Alex Jones Accused of 'Staged Confrontation' Over Child Migrant Video

A Catholic charity at the center of a recent video from conspiracy theorist Alex Jones has strongly condemned the accusations they are involved in "smuggling children" at the U.S-Mexico.

The Infowars host uploaded a video in which he confronts a driver outside Catholic Charities of the Rio Grande Valley in the city of McAllen, Texas, while repeatedly accusing him of trafficking the migrant children he is transporting.

At one point, Jones steps in front of the car to stop it from driving away after noticing the children do not have seatbelts in the back of the vehicle.

"You are violating Texas law," Jones yells. "We know you're smuggling these kids. You've got them in the back of [the car] without children's seats."

Jones and other members of the Infowars team, and conservative commentator Drew Hernandez, continue to accuse the driver of smuggling children without evidence to justify the claims.

The clip ends with a police officer arriving at the scene and the children, accompanied by at least one adult female, exiting the car.

Fact-checking website Snopes ruled Jones' claims that he was saving children from being smuggled at the border as false, noting the conspiracy theorist was "screaming and pointing at a vehicle carrying children, but doing little else."

Elsewhere in the video, one of the Infowars team accuses the Catholic Charities of the Rio Grande Valley of providing migrant families with clothing and debit cards containing $1,200 before releasing them "into the United States into a destination or city of their choice."

In a statement to Newsweek, Sister Norma Pimentel, executive director of Catholic Charities of the Rio Grande Valley, condemned the video as a "contrived misrepresentation" of the organization's work.

She accused Jones of a "staged confrontation interrupting the goodwill of someone" taking the children to the Humanitarian Respite Center.

"Ideally, the children should have been wearing seat belts; unfortunately, this was not the case in this instance," Pimentel said.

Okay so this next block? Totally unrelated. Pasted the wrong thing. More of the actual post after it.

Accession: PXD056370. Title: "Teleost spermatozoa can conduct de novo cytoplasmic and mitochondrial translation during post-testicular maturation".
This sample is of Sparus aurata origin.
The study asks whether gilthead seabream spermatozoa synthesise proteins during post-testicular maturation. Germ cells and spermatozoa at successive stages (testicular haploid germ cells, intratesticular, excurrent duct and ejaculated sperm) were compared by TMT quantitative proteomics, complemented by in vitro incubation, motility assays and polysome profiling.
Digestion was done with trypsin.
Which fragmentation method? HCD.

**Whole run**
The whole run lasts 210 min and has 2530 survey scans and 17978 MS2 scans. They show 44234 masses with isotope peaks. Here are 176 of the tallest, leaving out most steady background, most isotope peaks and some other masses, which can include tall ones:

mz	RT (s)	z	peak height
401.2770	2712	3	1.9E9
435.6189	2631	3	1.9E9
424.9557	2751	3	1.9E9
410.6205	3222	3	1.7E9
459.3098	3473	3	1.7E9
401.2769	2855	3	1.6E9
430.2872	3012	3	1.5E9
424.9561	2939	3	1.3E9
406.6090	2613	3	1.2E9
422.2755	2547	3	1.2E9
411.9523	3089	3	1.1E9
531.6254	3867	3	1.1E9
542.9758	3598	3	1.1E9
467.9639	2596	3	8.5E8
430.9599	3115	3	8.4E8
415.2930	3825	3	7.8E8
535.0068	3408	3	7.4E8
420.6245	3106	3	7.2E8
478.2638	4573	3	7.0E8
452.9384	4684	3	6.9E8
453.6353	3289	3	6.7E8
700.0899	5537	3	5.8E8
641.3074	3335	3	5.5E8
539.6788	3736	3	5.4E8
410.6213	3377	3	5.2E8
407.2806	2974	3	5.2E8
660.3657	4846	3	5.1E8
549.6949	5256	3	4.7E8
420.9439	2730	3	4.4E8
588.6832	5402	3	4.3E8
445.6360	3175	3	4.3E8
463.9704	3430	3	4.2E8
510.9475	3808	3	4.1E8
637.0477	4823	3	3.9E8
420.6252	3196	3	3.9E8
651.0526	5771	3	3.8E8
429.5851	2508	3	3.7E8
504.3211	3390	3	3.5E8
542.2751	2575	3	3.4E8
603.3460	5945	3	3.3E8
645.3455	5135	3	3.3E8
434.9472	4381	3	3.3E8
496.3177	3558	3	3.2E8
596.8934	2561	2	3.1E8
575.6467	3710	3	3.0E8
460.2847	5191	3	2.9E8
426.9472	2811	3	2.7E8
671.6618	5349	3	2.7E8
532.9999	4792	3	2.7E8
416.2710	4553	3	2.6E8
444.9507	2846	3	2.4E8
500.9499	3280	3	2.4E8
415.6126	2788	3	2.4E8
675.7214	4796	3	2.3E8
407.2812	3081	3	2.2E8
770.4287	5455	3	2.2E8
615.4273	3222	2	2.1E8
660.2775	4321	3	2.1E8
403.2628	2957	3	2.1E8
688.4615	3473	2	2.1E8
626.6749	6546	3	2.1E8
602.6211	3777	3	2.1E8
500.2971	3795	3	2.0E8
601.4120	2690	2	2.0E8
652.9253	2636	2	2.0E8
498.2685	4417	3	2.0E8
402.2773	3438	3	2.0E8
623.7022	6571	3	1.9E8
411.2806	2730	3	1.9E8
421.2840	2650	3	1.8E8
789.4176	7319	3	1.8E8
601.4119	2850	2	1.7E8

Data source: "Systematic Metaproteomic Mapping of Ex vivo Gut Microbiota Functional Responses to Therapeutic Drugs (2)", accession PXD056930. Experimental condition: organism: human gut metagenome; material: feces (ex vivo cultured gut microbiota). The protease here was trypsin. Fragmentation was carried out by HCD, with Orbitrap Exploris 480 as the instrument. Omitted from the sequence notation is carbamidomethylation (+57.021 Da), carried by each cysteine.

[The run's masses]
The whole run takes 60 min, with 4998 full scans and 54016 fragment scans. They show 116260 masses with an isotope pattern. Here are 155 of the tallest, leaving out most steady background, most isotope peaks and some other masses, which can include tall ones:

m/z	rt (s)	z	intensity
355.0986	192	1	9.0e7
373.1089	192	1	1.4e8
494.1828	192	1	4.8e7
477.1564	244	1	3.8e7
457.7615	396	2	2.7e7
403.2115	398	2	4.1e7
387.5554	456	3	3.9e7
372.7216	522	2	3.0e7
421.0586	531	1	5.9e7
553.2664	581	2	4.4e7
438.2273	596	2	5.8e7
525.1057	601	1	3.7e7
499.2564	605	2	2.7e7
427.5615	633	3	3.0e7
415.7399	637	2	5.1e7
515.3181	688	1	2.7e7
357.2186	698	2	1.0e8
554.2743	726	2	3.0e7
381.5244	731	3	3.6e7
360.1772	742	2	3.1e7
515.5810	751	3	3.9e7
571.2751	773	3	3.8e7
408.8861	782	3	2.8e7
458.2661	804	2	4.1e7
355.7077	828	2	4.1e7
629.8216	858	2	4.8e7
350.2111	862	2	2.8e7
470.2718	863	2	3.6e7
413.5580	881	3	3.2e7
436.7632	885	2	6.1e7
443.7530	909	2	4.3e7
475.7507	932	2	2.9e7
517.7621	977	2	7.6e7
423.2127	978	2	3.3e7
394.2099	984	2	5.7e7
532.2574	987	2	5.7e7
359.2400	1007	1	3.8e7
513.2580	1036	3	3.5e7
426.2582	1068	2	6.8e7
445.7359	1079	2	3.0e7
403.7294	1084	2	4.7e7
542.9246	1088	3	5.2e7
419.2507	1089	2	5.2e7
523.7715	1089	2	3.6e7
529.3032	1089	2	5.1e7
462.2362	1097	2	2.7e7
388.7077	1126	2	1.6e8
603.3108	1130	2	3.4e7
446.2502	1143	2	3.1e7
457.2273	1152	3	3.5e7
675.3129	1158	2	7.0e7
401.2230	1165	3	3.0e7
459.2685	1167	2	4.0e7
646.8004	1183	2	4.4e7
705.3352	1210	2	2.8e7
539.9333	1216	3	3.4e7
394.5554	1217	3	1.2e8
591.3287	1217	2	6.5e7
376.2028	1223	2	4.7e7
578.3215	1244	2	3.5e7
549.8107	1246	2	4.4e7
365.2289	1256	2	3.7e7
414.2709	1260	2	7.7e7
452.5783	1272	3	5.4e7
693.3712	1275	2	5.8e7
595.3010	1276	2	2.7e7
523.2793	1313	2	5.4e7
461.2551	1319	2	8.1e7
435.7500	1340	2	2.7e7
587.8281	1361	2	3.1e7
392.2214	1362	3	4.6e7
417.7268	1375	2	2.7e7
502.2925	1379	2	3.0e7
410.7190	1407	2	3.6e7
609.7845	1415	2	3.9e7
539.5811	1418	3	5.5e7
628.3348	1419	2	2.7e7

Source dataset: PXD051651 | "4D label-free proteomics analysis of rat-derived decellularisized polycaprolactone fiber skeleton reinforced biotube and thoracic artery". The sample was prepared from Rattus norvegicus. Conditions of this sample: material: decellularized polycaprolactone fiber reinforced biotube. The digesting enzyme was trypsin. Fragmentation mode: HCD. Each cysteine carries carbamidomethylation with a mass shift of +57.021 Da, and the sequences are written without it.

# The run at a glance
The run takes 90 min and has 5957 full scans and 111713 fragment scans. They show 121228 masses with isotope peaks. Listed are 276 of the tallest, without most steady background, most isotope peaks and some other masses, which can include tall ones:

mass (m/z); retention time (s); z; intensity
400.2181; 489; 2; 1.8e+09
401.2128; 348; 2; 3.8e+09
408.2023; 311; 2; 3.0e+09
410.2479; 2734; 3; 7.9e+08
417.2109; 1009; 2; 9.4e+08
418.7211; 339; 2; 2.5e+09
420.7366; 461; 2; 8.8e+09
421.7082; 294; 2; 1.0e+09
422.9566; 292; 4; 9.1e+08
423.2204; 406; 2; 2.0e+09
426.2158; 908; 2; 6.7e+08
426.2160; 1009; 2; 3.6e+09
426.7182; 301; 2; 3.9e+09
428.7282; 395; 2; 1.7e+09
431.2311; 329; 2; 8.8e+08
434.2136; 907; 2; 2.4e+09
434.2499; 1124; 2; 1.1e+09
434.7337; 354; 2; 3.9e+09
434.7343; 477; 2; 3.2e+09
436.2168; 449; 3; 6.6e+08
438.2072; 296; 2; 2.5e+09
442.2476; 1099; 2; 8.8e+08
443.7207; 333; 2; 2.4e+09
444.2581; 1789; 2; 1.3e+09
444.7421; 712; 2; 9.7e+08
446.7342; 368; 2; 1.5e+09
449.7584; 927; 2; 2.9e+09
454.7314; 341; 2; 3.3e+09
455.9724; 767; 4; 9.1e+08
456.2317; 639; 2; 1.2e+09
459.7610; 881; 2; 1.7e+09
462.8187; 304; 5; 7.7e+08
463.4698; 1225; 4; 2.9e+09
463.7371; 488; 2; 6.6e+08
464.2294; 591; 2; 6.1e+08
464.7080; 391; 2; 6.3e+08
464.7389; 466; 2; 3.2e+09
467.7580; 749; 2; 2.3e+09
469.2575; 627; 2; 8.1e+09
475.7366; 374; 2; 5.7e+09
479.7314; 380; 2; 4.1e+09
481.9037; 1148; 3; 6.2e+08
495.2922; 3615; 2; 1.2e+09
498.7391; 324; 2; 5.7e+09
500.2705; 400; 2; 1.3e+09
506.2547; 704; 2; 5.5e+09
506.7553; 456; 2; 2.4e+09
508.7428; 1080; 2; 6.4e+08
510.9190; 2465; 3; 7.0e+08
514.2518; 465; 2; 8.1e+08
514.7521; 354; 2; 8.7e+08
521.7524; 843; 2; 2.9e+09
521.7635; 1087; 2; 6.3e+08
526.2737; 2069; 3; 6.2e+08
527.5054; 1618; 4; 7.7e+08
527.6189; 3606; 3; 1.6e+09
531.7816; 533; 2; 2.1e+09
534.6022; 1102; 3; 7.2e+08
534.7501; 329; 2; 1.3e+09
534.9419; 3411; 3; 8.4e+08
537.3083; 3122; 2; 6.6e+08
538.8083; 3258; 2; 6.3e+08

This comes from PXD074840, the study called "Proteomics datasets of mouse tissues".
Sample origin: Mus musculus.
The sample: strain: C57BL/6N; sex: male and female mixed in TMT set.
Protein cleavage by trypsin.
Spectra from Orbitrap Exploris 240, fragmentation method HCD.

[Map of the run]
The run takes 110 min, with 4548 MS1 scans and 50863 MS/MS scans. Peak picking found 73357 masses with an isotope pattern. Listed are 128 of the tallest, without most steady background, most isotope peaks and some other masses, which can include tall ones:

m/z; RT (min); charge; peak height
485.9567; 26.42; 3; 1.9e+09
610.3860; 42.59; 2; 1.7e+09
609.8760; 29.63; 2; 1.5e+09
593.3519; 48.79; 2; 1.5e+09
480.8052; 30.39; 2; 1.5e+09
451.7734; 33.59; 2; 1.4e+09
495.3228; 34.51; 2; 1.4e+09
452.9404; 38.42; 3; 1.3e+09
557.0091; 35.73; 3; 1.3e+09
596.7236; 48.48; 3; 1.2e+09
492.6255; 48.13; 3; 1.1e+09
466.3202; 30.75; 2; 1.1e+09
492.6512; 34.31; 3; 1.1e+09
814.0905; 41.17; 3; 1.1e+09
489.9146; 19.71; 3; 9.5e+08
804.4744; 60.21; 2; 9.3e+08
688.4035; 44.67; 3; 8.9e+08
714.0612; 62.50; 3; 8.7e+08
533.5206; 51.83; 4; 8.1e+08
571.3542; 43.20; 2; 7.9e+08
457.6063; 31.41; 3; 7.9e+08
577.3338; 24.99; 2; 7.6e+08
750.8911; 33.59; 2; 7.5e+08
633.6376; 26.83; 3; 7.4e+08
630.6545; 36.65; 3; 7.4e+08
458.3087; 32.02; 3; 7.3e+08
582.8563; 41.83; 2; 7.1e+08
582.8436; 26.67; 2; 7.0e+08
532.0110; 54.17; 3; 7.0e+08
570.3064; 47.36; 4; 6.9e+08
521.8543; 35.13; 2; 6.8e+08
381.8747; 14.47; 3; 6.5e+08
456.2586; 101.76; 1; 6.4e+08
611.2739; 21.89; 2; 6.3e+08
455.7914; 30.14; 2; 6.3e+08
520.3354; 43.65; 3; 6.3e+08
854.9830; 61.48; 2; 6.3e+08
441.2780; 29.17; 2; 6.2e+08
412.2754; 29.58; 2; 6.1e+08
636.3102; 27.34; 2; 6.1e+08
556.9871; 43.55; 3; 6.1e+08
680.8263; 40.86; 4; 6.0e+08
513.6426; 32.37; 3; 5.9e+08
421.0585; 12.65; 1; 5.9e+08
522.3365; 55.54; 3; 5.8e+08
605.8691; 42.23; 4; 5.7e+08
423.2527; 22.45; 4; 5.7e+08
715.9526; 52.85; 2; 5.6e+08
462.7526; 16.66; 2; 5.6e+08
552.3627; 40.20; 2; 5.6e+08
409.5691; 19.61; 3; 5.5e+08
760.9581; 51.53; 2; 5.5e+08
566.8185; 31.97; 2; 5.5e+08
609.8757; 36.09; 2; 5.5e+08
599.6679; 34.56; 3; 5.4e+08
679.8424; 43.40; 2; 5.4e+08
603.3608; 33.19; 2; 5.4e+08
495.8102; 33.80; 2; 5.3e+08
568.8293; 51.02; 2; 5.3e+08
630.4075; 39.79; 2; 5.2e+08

"The Humanitarian Respite Center and Catholic Charities of the Rio Grande Valley are not involved in any human smuggling or trafficking networks."

Pimentel added that the organization has worked with the administrations of Presidents Barack Obama, Donald Trump and Joe Biden to ensure the humanitarian treatment of asylum seekers, which includes giving them clean clothes, food and a "moment of rest" at the Human Respite Center.

"I want to express my deep concern and disappointment regarding this attempt to sensationalize the work of Catholic Charities of the Rio Grande Valley and so many in the city of McAllen who have consistently worked together to provide humanitarian assistance to the most vulnerable," Pimentel added.

It is not clear what happened to the children after they exited the vehicle. The McAllen Police Department has been contacted for comment.

A clip of Jones confronting the driver, posted on Twitter by Infowars' associate editor Adan Salazar, has since been viewed more than 1.5 million times.

Many social media users questioned the veracity of the smuggling claims from Jones, one of the most famous conspiracy theorists in the world.

Jones' previous controversies include suggesting the 2012 Sandy Hook school massacre was a hoax and selling products on his website which falsely claim to treat or cure the coronavirus.

Jones' lawyer argued in 2017 that he is "playing a character" and that his claims and outbursts during his Infowars show should not be taken seriously.

Alex Jones
Alex Jones of Infowars talks to reporters outside a Senate Intelligence Committee hearing concerning foreign influence operations' use of social media platforms, on Capitol Hill, September 5, 2018 in Washington, D.C. Drew Angerer/Getty Images